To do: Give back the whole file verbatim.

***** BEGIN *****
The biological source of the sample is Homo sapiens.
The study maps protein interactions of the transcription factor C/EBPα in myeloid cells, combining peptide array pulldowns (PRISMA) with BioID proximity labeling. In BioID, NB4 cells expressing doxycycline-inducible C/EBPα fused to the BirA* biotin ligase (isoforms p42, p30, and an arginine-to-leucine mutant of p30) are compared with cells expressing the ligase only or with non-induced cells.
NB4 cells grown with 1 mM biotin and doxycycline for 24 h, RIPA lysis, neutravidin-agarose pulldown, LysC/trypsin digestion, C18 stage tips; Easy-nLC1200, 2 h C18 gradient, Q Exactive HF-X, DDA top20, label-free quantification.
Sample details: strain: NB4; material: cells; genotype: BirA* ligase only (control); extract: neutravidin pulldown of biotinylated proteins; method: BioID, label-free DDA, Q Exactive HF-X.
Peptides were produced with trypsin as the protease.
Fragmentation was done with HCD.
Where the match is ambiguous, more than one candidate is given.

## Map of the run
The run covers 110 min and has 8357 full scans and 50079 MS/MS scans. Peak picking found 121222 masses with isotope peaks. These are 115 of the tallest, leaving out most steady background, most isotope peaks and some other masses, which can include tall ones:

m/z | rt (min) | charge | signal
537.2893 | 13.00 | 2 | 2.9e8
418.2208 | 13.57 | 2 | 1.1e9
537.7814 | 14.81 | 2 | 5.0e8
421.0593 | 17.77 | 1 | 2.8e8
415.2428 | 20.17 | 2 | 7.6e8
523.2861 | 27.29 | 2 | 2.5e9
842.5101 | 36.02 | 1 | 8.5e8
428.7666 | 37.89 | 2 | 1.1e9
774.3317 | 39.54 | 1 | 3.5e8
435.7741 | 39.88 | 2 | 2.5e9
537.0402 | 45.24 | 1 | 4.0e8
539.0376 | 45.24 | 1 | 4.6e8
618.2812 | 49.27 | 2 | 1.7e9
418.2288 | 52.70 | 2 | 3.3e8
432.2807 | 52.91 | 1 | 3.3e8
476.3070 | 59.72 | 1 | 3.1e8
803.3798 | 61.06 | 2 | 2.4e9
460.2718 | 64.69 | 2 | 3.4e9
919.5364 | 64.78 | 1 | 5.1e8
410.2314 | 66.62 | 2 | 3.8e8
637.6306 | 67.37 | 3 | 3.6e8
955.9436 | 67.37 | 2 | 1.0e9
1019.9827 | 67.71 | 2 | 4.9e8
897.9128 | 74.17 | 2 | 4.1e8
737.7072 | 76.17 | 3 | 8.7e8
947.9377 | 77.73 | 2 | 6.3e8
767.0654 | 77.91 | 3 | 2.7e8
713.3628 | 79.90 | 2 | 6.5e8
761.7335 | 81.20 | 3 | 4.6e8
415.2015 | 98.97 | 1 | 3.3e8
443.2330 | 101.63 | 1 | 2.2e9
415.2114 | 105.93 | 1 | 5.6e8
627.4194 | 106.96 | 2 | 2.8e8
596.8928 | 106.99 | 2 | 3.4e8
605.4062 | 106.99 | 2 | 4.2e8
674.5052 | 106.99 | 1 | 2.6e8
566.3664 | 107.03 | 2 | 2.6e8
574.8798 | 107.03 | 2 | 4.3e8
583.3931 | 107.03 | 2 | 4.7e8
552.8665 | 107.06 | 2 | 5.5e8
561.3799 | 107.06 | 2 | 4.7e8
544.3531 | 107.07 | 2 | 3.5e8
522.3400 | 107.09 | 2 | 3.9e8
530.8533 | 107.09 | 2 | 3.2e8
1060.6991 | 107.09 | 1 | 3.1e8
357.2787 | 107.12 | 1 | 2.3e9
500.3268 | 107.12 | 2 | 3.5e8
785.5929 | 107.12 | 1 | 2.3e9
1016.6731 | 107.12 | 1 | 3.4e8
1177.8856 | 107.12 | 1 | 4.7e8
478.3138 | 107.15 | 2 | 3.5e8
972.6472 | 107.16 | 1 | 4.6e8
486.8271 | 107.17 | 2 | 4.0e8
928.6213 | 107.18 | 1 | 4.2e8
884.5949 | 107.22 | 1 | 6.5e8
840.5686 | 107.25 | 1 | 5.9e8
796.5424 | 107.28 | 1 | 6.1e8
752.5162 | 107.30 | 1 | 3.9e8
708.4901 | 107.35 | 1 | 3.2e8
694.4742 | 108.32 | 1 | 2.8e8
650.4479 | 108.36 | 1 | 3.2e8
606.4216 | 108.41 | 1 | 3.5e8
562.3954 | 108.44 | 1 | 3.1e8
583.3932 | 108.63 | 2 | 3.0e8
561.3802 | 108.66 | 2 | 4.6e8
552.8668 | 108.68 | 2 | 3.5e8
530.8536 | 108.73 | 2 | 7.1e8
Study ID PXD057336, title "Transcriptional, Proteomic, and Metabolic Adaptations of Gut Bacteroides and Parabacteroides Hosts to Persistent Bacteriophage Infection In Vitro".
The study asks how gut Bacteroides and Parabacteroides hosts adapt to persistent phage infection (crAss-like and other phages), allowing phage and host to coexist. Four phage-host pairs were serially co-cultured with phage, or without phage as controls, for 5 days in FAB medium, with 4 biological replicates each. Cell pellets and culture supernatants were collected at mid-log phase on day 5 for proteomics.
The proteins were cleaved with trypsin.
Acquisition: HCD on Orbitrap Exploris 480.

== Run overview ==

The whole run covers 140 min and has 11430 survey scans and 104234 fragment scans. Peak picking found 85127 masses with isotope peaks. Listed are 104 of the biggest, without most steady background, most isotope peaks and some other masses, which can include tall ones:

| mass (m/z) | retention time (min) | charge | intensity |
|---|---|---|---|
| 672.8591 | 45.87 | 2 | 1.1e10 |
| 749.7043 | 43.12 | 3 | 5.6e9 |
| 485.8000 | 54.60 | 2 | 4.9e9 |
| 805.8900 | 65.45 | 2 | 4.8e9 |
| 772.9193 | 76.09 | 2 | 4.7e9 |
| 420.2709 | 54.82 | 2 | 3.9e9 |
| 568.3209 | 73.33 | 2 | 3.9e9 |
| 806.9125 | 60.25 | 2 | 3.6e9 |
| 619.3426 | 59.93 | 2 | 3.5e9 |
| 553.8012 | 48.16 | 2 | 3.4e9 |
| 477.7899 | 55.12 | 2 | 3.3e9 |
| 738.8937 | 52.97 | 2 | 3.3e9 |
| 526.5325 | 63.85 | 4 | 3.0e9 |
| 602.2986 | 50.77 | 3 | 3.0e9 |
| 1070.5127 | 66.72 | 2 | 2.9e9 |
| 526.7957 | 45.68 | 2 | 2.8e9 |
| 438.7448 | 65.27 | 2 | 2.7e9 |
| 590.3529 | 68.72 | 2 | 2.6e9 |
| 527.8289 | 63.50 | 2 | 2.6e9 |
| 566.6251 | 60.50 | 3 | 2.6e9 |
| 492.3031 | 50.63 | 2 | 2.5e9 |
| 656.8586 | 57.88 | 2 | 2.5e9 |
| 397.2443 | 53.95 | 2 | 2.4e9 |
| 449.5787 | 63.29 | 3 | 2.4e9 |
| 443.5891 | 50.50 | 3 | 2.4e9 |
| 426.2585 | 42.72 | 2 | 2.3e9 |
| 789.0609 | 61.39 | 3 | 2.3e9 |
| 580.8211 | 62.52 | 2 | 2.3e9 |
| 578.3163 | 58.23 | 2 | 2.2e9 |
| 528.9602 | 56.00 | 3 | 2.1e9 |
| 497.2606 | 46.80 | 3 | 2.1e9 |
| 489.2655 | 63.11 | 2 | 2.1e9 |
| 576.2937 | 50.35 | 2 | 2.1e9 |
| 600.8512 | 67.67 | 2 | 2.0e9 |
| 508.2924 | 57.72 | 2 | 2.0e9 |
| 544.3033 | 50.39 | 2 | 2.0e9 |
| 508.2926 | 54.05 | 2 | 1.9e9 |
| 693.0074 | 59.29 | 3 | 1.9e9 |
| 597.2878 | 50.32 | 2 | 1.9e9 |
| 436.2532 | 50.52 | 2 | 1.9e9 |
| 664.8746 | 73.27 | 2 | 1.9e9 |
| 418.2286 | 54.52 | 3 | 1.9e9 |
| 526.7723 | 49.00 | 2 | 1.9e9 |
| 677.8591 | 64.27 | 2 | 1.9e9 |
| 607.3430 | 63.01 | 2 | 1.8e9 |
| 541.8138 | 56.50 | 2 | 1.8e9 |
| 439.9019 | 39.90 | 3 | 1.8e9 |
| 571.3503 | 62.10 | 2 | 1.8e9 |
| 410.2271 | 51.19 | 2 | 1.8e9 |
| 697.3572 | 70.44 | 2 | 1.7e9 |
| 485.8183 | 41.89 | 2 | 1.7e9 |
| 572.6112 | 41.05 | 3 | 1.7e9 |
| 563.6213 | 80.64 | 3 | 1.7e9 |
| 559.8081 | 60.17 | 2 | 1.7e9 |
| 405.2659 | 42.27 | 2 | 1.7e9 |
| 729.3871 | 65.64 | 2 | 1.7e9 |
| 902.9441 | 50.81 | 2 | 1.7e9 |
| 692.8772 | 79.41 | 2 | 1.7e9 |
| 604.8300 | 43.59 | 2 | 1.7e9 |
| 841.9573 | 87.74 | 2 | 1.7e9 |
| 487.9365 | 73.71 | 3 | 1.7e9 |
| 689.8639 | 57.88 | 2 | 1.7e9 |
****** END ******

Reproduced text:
The biological source of the sample is Homo sapiens.
The study maps protein interactions of the transcription factor C/EBPα in myeloid cells, combining peptide array pulldowns (PRISMA) with BioID proximity labeling. In BioID, NB4 cells expressing doxycycline-inducible C/EBPα fused to the BirA* biotin ligase (isoforms p42, p30, and an arginine-to-leucine mutant of p30) are compared with cells expressing the ligase only or with non-induced cells.
NB4 cells grown with 1 mM biotin and doxycycline for 24 h, RIPA lysis, neutravidin-agarose pulldown, LysC/trypsin digestion, C18 stage tips; Easy-nLC1200, 2 h C18 gradient, Q Exactive HF-X, DDA top20, label-free quantification.
Sample details: strain: NB4; material: cells; genotype: BirA* ligase only (control); extract: neutravidin pulldown of biotinylated proteins; method: BioID, label-free DDA, Q Exactive HF-X.
Peptides were produced with trypsin as the protease.
Fragmentation was done with HCD.
Where the match is ambiguous, more than one candidate is given.

## Map of the run
The run covers 110 min and has 8357 full scans and 50079 MS/MS scans. Peak picking found 121222 masses with isotope peaks. These are 115 of the tallest, leaving out most steady background, most isotope peaks and some other masses, which can include tall ones:

m/z | rt (min) | charge | signal
537.2893 | 13.00 | 2 | 2.9e8
418.2208 | 13.57 | 2 | 1.1e9
537.7814 | 14.81 | 2 | 5.0e8
421.0593 | 17.77 | 1 | 2.8e8
415.2428 | 20.17 | 2 | 7.6e8
523.2861 | 27.29 | 2 | 2.5e9
842.5101 | 36.02 | 1 | 8.5e8
428.7666 | 37.89 | 2 | 1.1e9
774.3317 | 39.54 | 1 | 3.5e8
435.7741 | 39.88 | 2 | 2.5e9
537.0402 | 45.24 | 1 | 4.0e8
539.0376 | 45.24 | 1 | 4.6e8
618.2812 | 49.27 | 2 | 1.7e9
418.2288 | 52.70 | 2 | 3.3e8
432.2807 | 52.91 | 1 | 3.3e8
476.3070 | 59.72 | 1 | 3.1e8
803.3798 | 61.06 | 2 | 2.4e9
460.2718 | 64.69 | 2 | 3.4e9
919.5364 | 64.78 | 1 | 5.1e8
410.2314 | 66.62 | 2 | 3.8e8
637.6306 | 67.37 | 3 | 3.6e8
955.9436 | 67.37 | 2 | 1.0e9
1019.9827 | 67.71 | 2 | 4.9e8
897.9128 | 74.17 | 2 | 4.1e8
737.7072 | 76.17 | 3 | 8.7e8
947.9377 | 77.73 | 2 | 6.3e8
767.0654 | 77.91 | 3 | 2.7e8
713.3628 | 79.90 | 2 | 6.5e8
761.7335 | 81.20 | 3 | 4.6e8
415.2015 | 98.97 | 1 | 3.3e8
443.2330 | 101.63 | 1 | 2.2e9
415.2114 | 105.93 | 1 | 5.6e8
627.4194 | 106.96 | 2 | 2.8e8
596.8928 | 106.99 | 2 | 3.4e8
605.4062 | 106.99 | 2 | 4.2e8
674.5052 | 106.99 | 1 | 2.6e8
566.3664 | 107.03 | 2 | 2.6e8
574.8798 | 107.03 | 2 | 4.3e8
583.3931 | 107.03 | 2 | 4.7e8
552.8665 | 107.06 | 2 | 5.5e8
561.3799 | 107.06 | 2 | 4.7e8
544.3531 | 107.07 | 2 | 3.5e8
522.3400 | 107.09 | 2 | 3.9e8
530.8533 | 107.09 | 2 | 3.2e8
1060.6991 | 107.09 | 1 | 3.1e8
357.2787 | 107.12 | 1 | 2.3e9
500.3268 | 107.12 | 2 | 3.5e8
785.5929 | 107.12 | 1 | 2.3e9
1016.6731 | 107.12 | 1 | 3.4e8
1177.8856 | 107.12 | 1 | 4.7e8
478.3138 | 107.15 | 2 | 3.5e8
972.6472 | 107.16 | 1 | 4.6e8
486.8271 | 107.17 | 2 | 4.0e8
928.6213 | 107.18 | 1 | 4.2e8
884.5949 | 107.22 | 1 | 6.5e8
840.5686 | 107.25 | 1 | 5.9e8
796.5424 | 107.28 | 1 | 6.1e8
752.5162 | 107.30 | 1 | 3.9e8
708.4901 | 107.35 | 1 | 3.2e8
694.4742 | 108.32 | 1 | 2.8e8
650.4479 | 108.36 | 1 | 3.2e8
606.4216 | 108.41 | 1 | 3.5e8
562.3954 | 108.44 | 1 | 3.1e8
583.3932 | 108.63 | 2 | 3.0e8
561.3802 | 108.66 | 2 | 4.6e8
552.8668 | 108.68 | 2 | 3.5e8
530.8536 | 108.73 | 2 | 7.1e8
Study ID PXD057336, title "Transcriptional, Proteomic, and Metabolic Adaptations of Gut Bacteroides and Parabacteroides Hosts to Persistent Bacteriophage Infection In Vitro".
The study asks how gut Bacteroides and Parabacteroides hosts adapt to persistent phage infection (crAss-like and other phages), allowing phage and host to coexist. Four phage-host pairs were serially co-cultured with phage, or without phage as controls, for 5 days in FAB medium, with 4 biological replicates each. Cell pellets and culture supernatants were collected at mid-log phase on day 5 for proteomics.
The proteins were cleaved with trypsin.
Acquisition: HCD on Orbitrap Exploris 480.

== Run overview ==

The whole run covers 140 min and has 11430 survey scans and 104234 fragment scans. Peak picking found 85127 masses with isotope peaks. Listed are 104 of the biggest, without most steady background, most isotope peaks and some other masses, which can include tall ones:

| mass (m/z) | retention time (min) | charge | intensity |
|---|---|---|---|
| 672.8591 | 45.87 | 2 | 1.1e10 |
| 749.7043 | 43.12 | 3 | 5.6e9 |
| 485.8000 | 54.60 | 2 | 4.9e9 |
| 805.8900 | 65.45 | 2 | 4.8e9 |
| 772.9193 | 76.09 | 2 | 4.7e9 |
| 420.2709 | 54.82 | 2 | 3.9e9 |
| 568.3209 | 73.33 | 2 | 3.9e9 |
| 806.9125 | 60.25 | 2 | 3.6e9 |
| 619.3426 | 59.93 | 2 | 3.5e9 |
| 553.8012 | 48.16 | 2 | 3.4e9 |
| 477.7899 | 55.12 | 2 | 3.3e9 |
| 738.8937 | 52.97 | 2 | 3.3e9 |
| 526.5325 | 63.85 | 4 | 3.0e9 |
| 602.2986 | 50.77 | 3 | 3.0e9 |
| 1070.5127 | 66.72 | 2 | 2.9e9 |
| 526.7957 | 45.68 | 2 | 2.8e9 |
| 438.7448 | 65.27 | 2 | 2.7e9 |
| 590.3529 | 68.72 | 2 | 2.6e9 |
| 527.8289 | 63.50 | 2 | 2.6e9 |
| 566.6251 | 60.50 | 3 | 2.6e9 |
| 492.3031 | 50.63 | 2 | 2.5e9 |
| 656.8586 | 57.88 | 2 | 2.5e9 |
| 397.2443 | 53.95 | 2 | 2.4e9 |
| 449.5787 | 63.29 | 3 | 2.4e9 |
| 443.5891 | 50.50 | 3 | 2.4e9 |
| 426.2585 | 42.72 | 2 | 2.3e9 |
| 789.0609 | 61.39 | 3 | 2.3e9 |
| 580.8211 | 62.52 | 2 | 2.3e9 |
| 578.3163 | 58.23 | 2 | 2.2e9 |
| 528.9602 | 56.00 | 3 | 2.1e9 |
| 497.2606 | 46.80 | 3 | 2.1e9 |
| 489.2655 | 63.11 | 2 | 2.1e9 |
| 576.2937 | 50.35 | 2 | 2.1e9 |
| 600.8512 | 67.67 | 2 | 2.0e9 |
| 508.2924 | 57.72 | 2 | 2.0e9 |
| 544.3033 | 50.39 | 2 | 2.0e9 |
| 508.2926 | 54.05 | 2 | 1.9e9 |
| 693.0074 | 59.29 | 3 | 1.9e9 |
| 597.2878 | 50.32 | 2 | 1.9e9 |
| 436.2532 | 50.52 | 2 | 1.9e9 |
| 664.8746 | 73.27 | 2 | 1.9e9 |
| 418.2286 | 54.52 | 3 | 1.9e9 |
| 526.7723 | 49.00 | 2 | 1.9e9 |
| 677.8591 | 64.27 | 2 | 1.9e9 |
| 607.3430 | 63.01 | 2 | 1.8e9 |
| 541.8138 | 56.50 | 2 | 1.8e9 |
| 439.9019 | 39.90 | 3 | 1.8e9 |
| 571.3503 | 62.10 | 2 | 1.8e9 |
| 410.2271 | 51.19 | 2 | 1.8e9 |
| 697.3572 | 70.44 | 2 | 1.7e9 |
| 485.8183 | 41.89 | 2 | 1.7e9 |
| 572.6112 | 41.05 | 3 | 1.7e9 |
| 563.6213 | 80.64 | 3 | 1.7e9 |
| 559.8081 | 60.17 | 2 | 1.7e9 |
| 405.2659 | 42.27 | 2 | 1.7e9 |
| 729.3871 | 65.64 | 2 | 1.7e9 |
| 902.9441 | 50.81 | 2 | 1.7e9 |
| 692.8772 | 79.41 | 2 | 1.7e9 |
| 604.8300 | 43.59 | 2 | 1.7e9 |
| 841.9573 | 87.74 | 2 | 1.7e9 |
| 487.9365 | 73.71 | 3 | 1.7e9 |
| 689.8639 | 57.88 | 2 | 1.7e9 |